This is where the next problem takes place - cost. Yes, kettlebells are expensive compared to dumbbells. However, a good kettlebell such as Dragon Door’s military-grade bells will last a lifetime. I have bells at Read Performance Training that are now over five years old and have copped more abuse than garage gym bells ever will and they still look brand new, with no signs of chipping or rusting.
If you buy good quality to begin with, you’ll have tools to help keep you healthy, fit, and strong for the rest of your life, so that one-time investment won’t really be much when you look at what the yearly cost works out to be. (As an example, my 16kg bells have cost me less than $15/year so far, versus my Olympic bars, which have cost $125/year over the same time).
So, a good starting set of bells for a male would be 12kg, 16kg, 20kg, 24kg, and 32kg. While a good set up for women would be 8kg, 12kg, 16kg, and 24kg. The reason for the final bell in each group is that if you’ve been taught correctly from the start, you’ll be able to do at least two-hand swings with a heavy bell quite quickly. But resist that temptation to buy two of each weight - just trust me on this.
Movement Quality and Strength
When you start looking for workout options to follow at home you need to keep three pillars of training in mind - movement quality, strength, and conditioning.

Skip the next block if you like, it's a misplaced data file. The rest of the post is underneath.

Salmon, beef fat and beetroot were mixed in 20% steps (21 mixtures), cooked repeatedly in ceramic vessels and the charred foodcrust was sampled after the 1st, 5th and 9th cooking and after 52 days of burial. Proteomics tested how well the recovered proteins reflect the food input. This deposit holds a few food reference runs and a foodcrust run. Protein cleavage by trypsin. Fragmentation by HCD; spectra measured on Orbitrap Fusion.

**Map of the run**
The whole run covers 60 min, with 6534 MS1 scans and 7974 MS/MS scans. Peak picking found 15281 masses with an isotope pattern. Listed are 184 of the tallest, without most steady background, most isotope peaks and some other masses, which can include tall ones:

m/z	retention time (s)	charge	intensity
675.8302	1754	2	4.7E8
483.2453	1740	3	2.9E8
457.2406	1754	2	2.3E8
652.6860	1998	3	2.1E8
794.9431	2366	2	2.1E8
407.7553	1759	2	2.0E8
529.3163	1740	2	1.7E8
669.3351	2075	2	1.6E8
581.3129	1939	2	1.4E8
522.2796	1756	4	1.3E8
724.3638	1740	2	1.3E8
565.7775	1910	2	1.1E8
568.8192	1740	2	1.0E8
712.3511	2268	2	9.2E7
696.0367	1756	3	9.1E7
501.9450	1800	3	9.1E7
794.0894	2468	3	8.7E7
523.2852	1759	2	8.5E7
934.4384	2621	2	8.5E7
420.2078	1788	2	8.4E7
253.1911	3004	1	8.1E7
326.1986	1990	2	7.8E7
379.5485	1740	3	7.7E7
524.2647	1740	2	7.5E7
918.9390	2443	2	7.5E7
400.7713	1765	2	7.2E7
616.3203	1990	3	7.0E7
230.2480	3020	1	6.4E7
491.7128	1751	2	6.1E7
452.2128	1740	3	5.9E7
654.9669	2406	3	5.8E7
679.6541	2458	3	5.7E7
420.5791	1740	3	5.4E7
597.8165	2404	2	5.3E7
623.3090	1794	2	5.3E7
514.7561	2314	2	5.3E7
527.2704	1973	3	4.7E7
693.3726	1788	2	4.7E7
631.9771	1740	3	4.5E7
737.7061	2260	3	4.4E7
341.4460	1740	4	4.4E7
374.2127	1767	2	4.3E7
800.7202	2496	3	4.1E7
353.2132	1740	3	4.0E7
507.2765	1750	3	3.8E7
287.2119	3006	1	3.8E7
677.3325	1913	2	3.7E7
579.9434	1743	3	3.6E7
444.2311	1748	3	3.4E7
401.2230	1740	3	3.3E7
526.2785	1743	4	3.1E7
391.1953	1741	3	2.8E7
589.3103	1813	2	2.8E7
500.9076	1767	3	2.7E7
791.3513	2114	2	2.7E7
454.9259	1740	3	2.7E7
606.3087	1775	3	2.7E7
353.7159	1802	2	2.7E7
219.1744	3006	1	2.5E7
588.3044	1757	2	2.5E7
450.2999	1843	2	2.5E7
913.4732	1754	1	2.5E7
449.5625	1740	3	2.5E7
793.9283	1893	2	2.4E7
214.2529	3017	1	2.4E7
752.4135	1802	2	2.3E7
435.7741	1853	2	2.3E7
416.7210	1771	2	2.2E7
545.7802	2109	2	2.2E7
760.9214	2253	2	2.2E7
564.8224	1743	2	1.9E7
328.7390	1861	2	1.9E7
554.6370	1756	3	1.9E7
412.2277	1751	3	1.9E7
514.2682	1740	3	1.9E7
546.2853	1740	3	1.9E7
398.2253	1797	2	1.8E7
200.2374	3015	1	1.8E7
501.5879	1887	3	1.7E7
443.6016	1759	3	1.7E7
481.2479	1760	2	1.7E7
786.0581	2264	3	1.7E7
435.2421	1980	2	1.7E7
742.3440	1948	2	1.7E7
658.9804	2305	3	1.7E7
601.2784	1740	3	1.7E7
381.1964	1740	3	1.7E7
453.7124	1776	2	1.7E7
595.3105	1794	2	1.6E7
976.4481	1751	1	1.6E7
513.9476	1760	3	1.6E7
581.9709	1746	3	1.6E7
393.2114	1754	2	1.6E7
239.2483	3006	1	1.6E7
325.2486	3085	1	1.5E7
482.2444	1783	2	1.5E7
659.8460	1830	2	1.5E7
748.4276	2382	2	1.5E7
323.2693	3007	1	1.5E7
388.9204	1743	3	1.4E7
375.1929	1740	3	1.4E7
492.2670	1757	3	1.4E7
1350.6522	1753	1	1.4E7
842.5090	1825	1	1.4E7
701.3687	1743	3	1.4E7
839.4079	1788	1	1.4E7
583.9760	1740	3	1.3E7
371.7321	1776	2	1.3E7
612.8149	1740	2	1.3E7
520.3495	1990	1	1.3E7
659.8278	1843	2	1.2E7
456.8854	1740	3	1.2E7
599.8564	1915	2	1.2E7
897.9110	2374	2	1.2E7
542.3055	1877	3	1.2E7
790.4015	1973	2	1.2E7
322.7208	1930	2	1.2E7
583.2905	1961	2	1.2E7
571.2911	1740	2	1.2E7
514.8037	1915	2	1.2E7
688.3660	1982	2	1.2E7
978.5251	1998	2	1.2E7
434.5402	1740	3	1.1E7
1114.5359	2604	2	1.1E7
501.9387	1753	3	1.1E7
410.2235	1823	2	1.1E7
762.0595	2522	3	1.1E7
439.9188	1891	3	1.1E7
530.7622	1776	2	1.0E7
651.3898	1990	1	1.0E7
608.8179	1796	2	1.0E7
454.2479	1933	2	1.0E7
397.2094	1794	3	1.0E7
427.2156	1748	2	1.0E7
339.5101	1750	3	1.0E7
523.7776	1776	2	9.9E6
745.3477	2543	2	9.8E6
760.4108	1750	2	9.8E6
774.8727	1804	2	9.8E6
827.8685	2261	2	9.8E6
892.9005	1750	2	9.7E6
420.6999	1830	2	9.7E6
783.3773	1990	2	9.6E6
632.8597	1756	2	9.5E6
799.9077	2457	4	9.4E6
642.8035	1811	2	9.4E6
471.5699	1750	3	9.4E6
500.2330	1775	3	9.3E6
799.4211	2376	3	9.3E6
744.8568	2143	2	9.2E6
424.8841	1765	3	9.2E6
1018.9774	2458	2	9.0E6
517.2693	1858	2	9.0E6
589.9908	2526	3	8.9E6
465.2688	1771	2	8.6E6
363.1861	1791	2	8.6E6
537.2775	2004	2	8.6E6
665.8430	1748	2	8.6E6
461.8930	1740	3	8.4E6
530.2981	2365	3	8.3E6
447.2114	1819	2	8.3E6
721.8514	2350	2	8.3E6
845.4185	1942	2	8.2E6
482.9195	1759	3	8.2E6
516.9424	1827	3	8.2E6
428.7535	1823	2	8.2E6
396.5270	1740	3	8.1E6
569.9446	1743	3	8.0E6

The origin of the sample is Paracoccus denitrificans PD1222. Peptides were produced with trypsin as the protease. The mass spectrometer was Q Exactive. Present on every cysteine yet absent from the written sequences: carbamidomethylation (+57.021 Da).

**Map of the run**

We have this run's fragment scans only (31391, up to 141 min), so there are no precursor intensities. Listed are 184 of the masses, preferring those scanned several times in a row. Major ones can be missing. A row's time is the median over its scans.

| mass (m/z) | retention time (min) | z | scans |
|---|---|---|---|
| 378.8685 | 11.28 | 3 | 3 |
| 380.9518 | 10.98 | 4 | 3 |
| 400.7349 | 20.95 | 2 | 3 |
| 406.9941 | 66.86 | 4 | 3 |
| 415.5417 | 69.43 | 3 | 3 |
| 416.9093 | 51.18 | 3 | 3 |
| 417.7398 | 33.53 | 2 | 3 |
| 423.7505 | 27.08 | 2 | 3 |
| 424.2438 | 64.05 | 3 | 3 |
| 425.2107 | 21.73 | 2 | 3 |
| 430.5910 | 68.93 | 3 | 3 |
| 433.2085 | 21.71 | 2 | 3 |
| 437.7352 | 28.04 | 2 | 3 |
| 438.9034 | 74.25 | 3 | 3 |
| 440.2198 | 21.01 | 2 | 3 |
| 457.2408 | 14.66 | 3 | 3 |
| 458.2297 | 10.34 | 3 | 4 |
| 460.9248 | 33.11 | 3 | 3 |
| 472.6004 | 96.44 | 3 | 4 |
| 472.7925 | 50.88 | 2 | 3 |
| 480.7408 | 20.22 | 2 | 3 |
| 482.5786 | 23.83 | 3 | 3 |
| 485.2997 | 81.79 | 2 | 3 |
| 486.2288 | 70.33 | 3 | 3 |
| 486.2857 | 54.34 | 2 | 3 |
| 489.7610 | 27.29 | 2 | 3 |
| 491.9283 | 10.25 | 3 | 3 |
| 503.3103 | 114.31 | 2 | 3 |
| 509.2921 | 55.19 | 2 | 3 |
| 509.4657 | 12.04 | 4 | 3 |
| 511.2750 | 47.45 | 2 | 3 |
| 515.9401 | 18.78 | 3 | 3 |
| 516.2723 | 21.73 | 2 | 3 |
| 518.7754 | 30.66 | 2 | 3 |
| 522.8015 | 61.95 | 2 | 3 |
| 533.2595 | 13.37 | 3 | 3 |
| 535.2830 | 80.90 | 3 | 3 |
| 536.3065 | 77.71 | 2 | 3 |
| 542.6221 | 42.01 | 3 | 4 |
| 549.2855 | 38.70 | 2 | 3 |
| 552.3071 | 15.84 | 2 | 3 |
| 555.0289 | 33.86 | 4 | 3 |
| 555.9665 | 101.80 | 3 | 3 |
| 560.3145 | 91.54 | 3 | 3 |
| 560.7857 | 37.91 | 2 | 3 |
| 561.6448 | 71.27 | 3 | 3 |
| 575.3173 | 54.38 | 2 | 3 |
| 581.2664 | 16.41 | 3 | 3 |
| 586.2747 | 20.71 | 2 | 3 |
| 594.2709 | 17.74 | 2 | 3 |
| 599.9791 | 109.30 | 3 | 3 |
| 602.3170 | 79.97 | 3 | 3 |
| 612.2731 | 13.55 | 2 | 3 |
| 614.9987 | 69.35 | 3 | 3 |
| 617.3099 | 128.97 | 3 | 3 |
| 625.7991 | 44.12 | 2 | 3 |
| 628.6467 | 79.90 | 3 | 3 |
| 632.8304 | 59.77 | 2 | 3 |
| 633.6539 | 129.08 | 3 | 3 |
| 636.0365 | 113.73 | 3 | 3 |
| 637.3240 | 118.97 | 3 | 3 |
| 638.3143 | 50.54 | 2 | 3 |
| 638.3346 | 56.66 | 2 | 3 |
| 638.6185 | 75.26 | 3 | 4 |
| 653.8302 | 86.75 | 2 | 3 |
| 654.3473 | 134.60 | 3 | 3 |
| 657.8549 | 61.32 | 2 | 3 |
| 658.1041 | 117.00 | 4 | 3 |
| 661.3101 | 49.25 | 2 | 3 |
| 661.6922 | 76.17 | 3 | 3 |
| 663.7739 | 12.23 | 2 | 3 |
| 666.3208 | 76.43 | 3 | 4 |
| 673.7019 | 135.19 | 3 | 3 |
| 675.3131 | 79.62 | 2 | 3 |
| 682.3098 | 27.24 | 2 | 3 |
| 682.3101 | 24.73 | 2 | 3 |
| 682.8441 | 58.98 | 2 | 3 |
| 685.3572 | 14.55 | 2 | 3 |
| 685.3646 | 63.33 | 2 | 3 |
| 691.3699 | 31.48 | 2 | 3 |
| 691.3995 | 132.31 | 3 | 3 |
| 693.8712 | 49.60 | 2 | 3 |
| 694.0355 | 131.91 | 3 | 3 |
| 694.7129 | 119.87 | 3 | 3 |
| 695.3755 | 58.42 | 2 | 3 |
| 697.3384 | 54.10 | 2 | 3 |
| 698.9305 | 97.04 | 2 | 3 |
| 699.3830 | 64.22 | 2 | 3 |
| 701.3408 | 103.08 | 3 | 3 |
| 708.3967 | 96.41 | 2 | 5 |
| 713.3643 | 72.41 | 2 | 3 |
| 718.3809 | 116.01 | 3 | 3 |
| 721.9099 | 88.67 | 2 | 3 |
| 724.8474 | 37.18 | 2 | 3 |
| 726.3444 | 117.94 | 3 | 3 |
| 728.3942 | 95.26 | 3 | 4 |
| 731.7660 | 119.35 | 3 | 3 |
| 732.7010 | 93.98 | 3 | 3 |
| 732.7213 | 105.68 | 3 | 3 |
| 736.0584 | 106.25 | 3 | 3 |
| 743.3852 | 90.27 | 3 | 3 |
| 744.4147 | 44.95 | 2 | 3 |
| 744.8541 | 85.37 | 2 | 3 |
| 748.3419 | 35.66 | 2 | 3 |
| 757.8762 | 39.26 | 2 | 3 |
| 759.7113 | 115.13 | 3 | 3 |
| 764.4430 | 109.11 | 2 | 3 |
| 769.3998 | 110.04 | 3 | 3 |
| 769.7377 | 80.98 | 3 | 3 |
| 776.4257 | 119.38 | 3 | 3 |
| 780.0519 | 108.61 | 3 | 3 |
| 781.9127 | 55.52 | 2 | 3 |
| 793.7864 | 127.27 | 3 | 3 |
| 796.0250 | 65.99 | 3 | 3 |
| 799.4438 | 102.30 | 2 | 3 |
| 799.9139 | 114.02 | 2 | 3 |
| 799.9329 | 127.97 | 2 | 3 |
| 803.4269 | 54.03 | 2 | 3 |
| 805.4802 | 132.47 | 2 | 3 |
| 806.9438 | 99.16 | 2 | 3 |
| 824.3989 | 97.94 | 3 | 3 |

If you dig deeper into movement quality work, you’ll see that many FMS correctives can be done with a single kettlebell (and barely any with doubles, and those that are done with doubles are actually regressions for the single-bell option). Along with this there are many great exercises like armbars, halos, and even windmills that are fantastic movement quality drills that don’t require two bells.
For strength work, I’d focus on two main exercises - the clean and press or clean and jerk. For raw beginners, I’d go with the clean and press as it’s easier to learn and patterning the press (a slow grinding move) first will lead to an easier time learning how to do jerks later. This is another reason to seek the help of an RKC as the kettlebell clean is a tough move to get right. Learning to do it well from the start will save a lot of pain and bruising.
Conditioning: Swing First Then Snatch
The final pillar needed to support a well-rounded kettlebell training plan is conditioning. Swings of all types - dead swings, two-hand swings, and one-hand swings - are a great place to start. Once you’ve mastered those, I’d suggest returning to your RKC and learning how to snatch. Resist the temptation to try to snatch early in your training. It’s only once the swing and your overhead position have been locked into place by many reps that learning the snatch becomes easy.
Once you’ve got a handle on all the basic kettlebell moves - swing, clean, squat, press, snatch, get up - I suggest a workout like Jon Engum’s Deep Six, which may be the single best home workout ever devised as you can do it in a tiny space with a single bell. Don’t be fooled by it either. It’s an absolute killer that will give you ample movement, strength, and conditioning for just about everything life throws at you.
Photo 2 courtesy of Shutterstock.
Photo 3 courtesy of CrossFit Empirical.